Proven Winners has published a beautiful, 40-page booklet that helps growers capitalize on containers. While past books have been produced to inspire and educate gardeners and retail garden centers, “The Container Design Book” was produced specifically for growers. “The popularity and versatility of container gardening is a trend that promises to pay big dividends for growers and retailers in 2007,” the book’s introduction states. “And Proven Winners is helping to set that trend by providing the plants and design savvy to inspire gardeners–and the resources to make it easier for growers to capitalize on containers.” The guide illustrates how to create more than 90 professionally designed, portable beauties and contains growing tips for containers in general, as well as many specific varieties. A “Hanging Basket Compatibility” chart is a table that cross references varieties with each other in combination baskets. About 30 varieties are recommended for monoculture baskets. Attractive sample combinations […]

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June 13, 2008

Trialing & Styling

In response to both grower and retailer demand, the California Pack Trials will be earlier this year, from March 29 to April 6, before the busy spring season gets too far under way. Bus loads of growers travel with their big box buyers to discuss next spring’s program just as this spring begins. For one week, California’s U.S. Highway 101 will become the runway for the launch of new annuals and perennials. From Gilroy in the north and then south to the Los Angeles/Ventura area, the journey continues down I-5 to Encinitas. In addition to the flower breeders that are already based in California, others will come from as far as Japan, Israel, Germany, Holland and the United Kingdom to showcase their new offerings. Now that Fischer is owned by Syngenta and is in charge of its genetics on the seed and vegetative side, the company is rebranded as Syngenta […]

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June 12, 2008

Selling Sustainability

One of the main objectives of the California Pack Trials is to help growers and retailers succeed with plants in the marketplace and capitalize on consumer trends. Many Pack Trials hosts this year demonstrated they are in tune with the desire to offer more sustainable products and strategies. We saw a wide range of biodegradable pots and environmentally responsible packaging. Some of the breeders also emphasized how variety selection fits in with conserving energy, growing more plants in less space and reducing the need for chemical inputs. The best part is all of this is being presented as a choice for growers and retailers who would like to differentiate themselves with a green message. Never before has the supply chain been more prepared to facilitate this with a wide range of offerings.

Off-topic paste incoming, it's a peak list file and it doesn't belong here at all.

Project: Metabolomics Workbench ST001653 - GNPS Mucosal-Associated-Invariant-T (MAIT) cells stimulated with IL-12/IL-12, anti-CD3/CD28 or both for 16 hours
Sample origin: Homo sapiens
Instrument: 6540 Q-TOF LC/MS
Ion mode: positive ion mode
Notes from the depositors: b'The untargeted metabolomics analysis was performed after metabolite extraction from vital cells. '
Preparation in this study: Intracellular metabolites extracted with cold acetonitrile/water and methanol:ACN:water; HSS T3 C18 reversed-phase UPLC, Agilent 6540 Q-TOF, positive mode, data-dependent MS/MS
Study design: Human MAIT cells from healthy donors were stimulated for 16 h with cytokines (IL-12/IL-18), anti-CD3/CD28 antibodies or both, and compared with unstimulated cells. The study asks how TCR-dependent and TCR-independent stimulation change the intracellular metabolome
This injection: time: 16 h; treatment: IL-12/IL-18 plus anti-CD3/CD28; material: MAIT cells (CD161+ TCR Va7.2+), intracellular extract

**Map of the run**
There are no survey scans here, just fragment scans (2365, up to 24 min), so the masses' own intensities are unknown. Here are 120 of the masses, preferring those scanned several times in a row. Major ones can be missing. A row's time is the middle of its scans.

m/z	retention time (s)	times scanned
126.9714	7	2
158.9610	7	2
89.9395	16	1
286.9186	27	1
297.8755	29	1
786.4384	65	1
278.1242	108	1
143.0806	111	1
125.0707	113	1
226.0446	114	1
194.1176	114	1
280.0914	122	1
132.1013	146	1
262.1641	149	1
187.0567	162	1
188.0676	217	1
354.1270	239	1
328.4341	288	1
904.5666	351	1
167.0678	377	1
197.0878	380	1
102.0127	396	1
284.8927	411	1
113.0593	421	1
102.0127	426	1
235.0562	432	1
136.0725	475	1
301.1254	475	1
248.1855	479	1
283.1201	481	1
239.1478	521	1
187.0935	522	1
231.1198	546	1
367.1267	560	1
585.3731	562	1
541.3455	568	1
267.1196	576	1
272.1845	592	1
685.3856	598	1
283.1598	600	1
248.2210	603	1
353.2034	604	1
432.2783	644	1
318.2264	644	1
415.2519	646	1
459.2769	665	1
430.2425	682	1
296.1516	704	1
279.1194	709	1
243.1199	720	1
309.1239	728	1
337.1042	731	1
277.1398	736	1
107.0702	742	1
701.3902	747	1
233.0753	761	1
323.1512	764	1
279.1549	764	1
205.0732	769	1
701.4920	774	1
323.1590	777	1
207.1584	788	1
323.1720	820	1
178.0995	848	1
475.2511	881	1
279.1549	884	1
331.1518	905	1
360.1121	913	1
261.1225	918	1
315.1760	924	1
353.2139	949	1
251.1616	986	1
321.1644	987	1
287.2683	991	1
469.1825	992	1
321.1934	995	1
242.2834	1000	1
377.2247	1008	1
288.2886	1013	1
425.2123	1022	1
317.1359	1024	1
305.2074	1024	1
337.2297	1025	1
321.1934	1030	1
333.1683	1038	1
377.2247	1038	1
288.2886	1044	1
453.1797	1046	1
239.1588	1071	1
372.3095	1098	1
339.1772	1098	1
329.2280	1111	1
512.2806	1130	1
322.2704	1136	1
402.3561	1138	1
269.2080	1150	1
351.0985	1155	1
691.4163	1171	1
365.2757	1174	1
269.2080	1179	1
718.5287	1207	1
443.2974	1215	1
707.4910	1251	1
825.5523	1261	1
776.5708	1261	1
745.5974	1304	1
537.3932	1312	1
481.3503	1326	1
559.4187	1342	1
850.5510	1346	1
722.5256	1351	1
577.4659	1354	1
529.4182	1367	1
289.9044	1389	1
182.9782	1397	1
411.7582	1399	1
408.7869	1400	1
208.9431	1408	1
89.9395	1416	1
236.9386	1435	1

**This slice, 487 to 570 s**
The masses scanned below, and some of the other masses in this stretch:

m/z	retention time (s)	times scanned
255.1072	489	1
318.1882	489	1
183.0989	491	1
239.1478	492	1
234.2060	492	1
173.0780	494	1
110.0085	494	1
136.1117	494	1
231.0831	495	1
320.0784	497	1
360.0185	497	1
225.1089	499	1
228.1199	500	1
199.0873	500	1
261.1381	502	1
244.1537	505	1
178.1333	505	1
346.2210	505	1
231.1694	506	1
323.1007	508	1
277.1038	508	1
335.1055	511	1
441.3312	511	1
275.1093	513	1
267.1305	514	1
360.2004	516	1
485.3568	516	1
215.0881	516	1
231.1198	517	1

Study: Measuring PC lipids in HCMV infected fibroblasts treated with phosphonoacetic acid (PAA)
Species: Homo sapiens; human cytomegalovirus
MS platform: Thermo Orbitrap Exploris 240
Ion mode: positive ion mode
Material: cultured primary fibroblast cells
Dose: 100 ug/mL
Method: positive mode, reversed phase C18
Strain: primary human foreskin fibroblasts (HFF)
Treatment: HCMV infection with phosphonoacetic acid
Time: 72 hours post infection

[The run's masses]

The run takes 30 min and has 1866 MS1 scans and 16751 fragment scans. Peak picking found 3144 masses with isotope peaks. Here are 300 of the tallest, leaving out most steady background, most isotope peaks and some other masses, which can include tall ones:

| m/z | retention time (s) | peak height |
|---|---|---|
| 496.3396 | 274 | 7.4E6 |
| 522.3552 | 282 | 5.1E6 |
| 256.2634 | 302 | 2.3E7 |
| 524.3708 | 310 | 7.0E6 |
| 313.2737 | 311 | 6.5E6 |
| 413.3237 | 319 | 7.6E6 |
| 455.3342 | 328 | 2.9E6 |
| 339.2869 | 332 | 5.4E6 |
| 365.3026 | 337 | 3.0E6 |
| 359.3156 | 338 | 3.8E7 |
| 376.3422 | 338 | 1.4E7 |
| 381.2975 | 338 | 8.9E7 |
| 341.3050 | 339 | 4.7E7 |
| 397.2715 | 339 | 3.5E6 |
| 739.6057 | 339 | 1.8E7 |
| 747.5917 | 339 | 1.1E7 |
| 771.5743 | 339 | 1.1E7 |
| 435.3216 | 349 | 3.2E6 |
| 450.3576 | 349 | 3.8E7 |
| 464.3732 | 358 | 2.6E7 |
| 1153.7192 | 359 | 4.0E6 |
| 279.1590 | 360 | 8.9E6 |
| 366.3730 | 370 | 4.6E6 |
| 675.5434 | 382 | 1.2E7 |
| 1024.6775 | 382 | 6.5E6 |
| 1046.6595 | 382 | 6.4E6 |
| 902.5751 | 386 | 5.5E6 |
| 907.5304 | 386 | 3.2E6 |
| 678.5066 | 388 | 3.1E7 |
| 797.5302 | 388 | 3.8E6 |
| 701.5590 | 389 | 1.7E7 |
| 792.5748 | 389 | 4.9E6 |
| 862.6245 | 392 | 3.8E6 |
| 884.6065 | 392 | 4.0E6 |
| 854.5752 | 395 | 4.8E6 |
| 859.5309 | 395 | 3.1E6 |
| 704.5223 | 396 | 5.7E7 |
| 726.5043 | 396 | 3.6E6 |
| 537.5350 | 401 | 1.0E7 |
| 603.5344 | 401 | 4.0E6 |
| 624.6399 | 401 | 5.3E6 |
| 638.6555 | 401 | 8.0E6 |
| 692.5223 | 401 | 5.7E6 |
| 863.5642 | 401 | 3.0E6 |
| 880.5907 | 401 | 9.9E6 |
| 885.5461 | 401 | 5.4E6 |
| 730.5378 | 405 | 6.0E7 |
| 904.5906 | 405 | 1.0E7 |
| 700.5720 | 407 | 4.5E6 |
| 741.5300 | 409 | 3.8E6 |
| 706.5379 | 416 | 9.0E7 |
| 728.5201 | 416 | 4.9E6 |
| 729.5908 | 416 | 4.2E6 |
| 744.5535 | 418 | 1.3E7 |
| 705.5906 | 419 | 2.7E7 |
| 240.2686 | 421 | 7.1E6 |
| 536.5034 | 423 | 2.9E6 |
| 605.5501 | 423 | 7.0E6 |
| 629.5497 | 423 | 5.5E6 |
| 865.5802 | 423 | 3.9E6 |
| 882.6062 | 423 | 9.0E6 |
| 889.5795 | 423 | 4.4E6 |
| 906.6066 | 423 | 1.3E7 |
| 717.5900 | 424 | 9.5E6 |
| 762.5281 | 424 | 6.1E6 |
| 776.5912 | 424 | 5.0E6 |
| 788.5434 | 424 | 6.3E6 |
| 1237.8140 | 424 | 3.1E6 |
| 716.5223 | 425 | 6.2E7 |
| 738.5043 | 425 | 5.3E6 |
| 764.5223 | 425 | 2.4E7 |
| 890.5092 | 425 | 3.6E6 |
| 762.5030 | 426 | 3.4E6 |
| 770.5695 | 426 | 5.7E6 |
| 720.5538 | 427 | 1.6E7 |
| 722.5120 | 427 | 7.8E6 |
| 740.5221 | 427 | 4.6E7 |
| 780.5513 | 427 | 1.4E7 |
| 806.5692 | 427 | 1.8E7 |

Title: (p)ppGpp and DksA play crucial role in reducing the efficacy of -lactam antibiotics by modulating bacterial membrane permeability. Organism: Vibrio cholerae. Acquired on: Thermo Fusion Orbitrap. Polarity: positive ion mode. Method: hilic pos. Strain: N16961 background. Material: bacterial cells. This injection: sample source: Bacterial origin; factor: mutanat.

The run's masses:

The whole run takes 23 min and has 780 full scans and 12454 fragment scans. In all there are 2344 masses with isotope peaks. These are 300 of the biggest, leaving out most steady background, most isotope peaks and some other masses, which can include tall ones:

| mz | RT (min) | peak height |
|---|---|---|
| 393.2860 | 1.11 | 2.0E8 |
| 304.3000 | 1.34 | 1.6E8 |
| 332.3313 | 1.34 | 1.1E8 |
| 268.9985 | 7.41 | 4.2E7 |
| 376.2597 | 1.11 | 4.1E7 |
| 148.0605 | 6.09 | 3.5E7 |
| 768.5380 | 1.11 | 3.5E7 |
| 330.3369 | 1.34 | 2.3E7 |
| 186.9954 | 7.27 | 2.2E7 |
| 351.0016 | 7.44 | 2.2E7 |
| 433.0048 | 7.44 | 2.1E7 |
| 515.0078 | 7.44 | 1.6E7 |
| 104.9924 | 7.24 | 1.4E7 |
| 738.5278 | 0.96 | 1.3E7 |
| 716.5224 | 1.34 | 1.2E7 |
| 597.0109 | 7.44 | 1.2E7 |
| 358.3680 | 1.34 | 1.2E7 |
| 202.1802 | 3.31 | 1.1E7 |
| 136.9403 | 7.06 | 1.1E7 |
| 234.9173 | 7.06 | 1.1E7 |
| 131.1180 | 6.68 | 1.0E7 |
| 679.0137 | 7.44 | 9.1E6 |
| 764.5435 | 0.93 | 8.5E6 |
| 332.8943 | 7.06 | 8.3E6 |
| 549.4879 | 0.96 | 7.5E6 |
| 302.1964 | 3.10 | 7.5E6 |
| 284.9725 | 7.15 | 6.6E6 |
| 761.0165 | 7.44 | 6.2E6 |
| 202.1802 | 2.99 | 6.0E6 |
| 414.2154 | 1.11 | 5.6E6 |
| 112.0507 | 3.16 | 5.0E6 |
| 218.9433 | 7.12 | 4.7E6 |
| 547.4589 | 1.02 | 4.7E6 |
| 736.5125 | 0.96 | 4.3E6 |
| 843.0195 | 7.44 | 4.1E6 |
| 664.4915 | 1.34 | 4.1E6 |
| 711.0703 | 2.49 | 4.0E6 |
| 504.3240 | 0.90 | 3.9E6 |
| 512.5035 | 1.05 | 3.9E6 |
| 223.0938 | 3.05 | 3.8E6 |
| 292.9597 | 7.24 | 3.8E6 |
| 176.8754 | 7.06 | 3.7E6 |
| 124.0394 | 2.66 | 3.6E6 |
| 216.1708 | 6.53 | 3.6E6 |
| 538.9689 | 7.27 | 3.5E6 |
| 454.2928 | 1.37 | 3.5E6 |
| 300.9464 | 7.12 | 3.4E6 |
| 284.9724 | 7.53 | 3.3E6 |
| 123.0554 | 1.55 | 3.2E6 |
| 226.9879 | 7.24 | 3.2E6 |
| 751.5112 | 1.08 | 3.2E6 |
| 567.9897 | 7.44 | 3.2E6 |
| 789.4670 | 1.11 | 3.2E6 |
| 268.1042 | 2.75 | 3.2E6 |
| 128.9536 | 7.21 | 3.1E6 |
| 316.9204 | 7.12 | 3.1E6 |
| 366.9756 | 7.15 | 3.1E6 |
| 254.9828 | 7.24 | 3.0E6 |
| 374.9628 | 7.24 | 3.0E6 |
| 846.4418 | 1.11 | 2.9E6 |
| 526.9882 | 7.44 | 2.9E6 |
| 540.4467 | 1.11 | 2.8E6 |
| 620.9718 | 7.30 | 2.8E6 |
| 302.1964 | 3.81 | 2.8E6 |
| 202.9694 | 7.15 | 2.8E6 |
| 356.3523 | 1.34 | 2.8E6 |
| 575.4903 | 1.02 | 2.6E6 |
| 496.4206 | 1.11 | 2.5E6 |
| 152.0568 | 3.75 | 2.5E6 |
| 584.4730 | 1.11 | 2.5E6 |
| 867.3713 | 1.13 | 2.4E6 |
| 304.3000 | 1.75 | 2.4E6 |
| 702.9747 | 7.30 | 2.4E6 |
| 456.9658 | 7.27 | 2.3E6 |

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June 12, 2008

A Place For Woody Plants

The history of greenhouse production mirrors the economy and lifestyle of the American population. When the first protected structures were used in the New World, they were dug, not built. Cold frames became the accepted way to provide a head start on the slow spring for seedlings and roots. When the first greenhouses were constructed, they were built to keep the winter out so vegetables could be produced for the market. Tomatoes, cucumbers, spinach and lettuce were major greenhouse crops in the 1800s and early 1900s. As the economy improved, in the late ’40s and ’50s, cut flowers vied for space with the tomatoes, and chrysanthemums, carnations and roses became the greenhouse crops of choice. As peace time prosperity settled onto the land, florists popped up, and that market became stronger everywhere. As transportation improved, cut flowers and vegetables moved across the country. However, the vast improvement in global transportation […]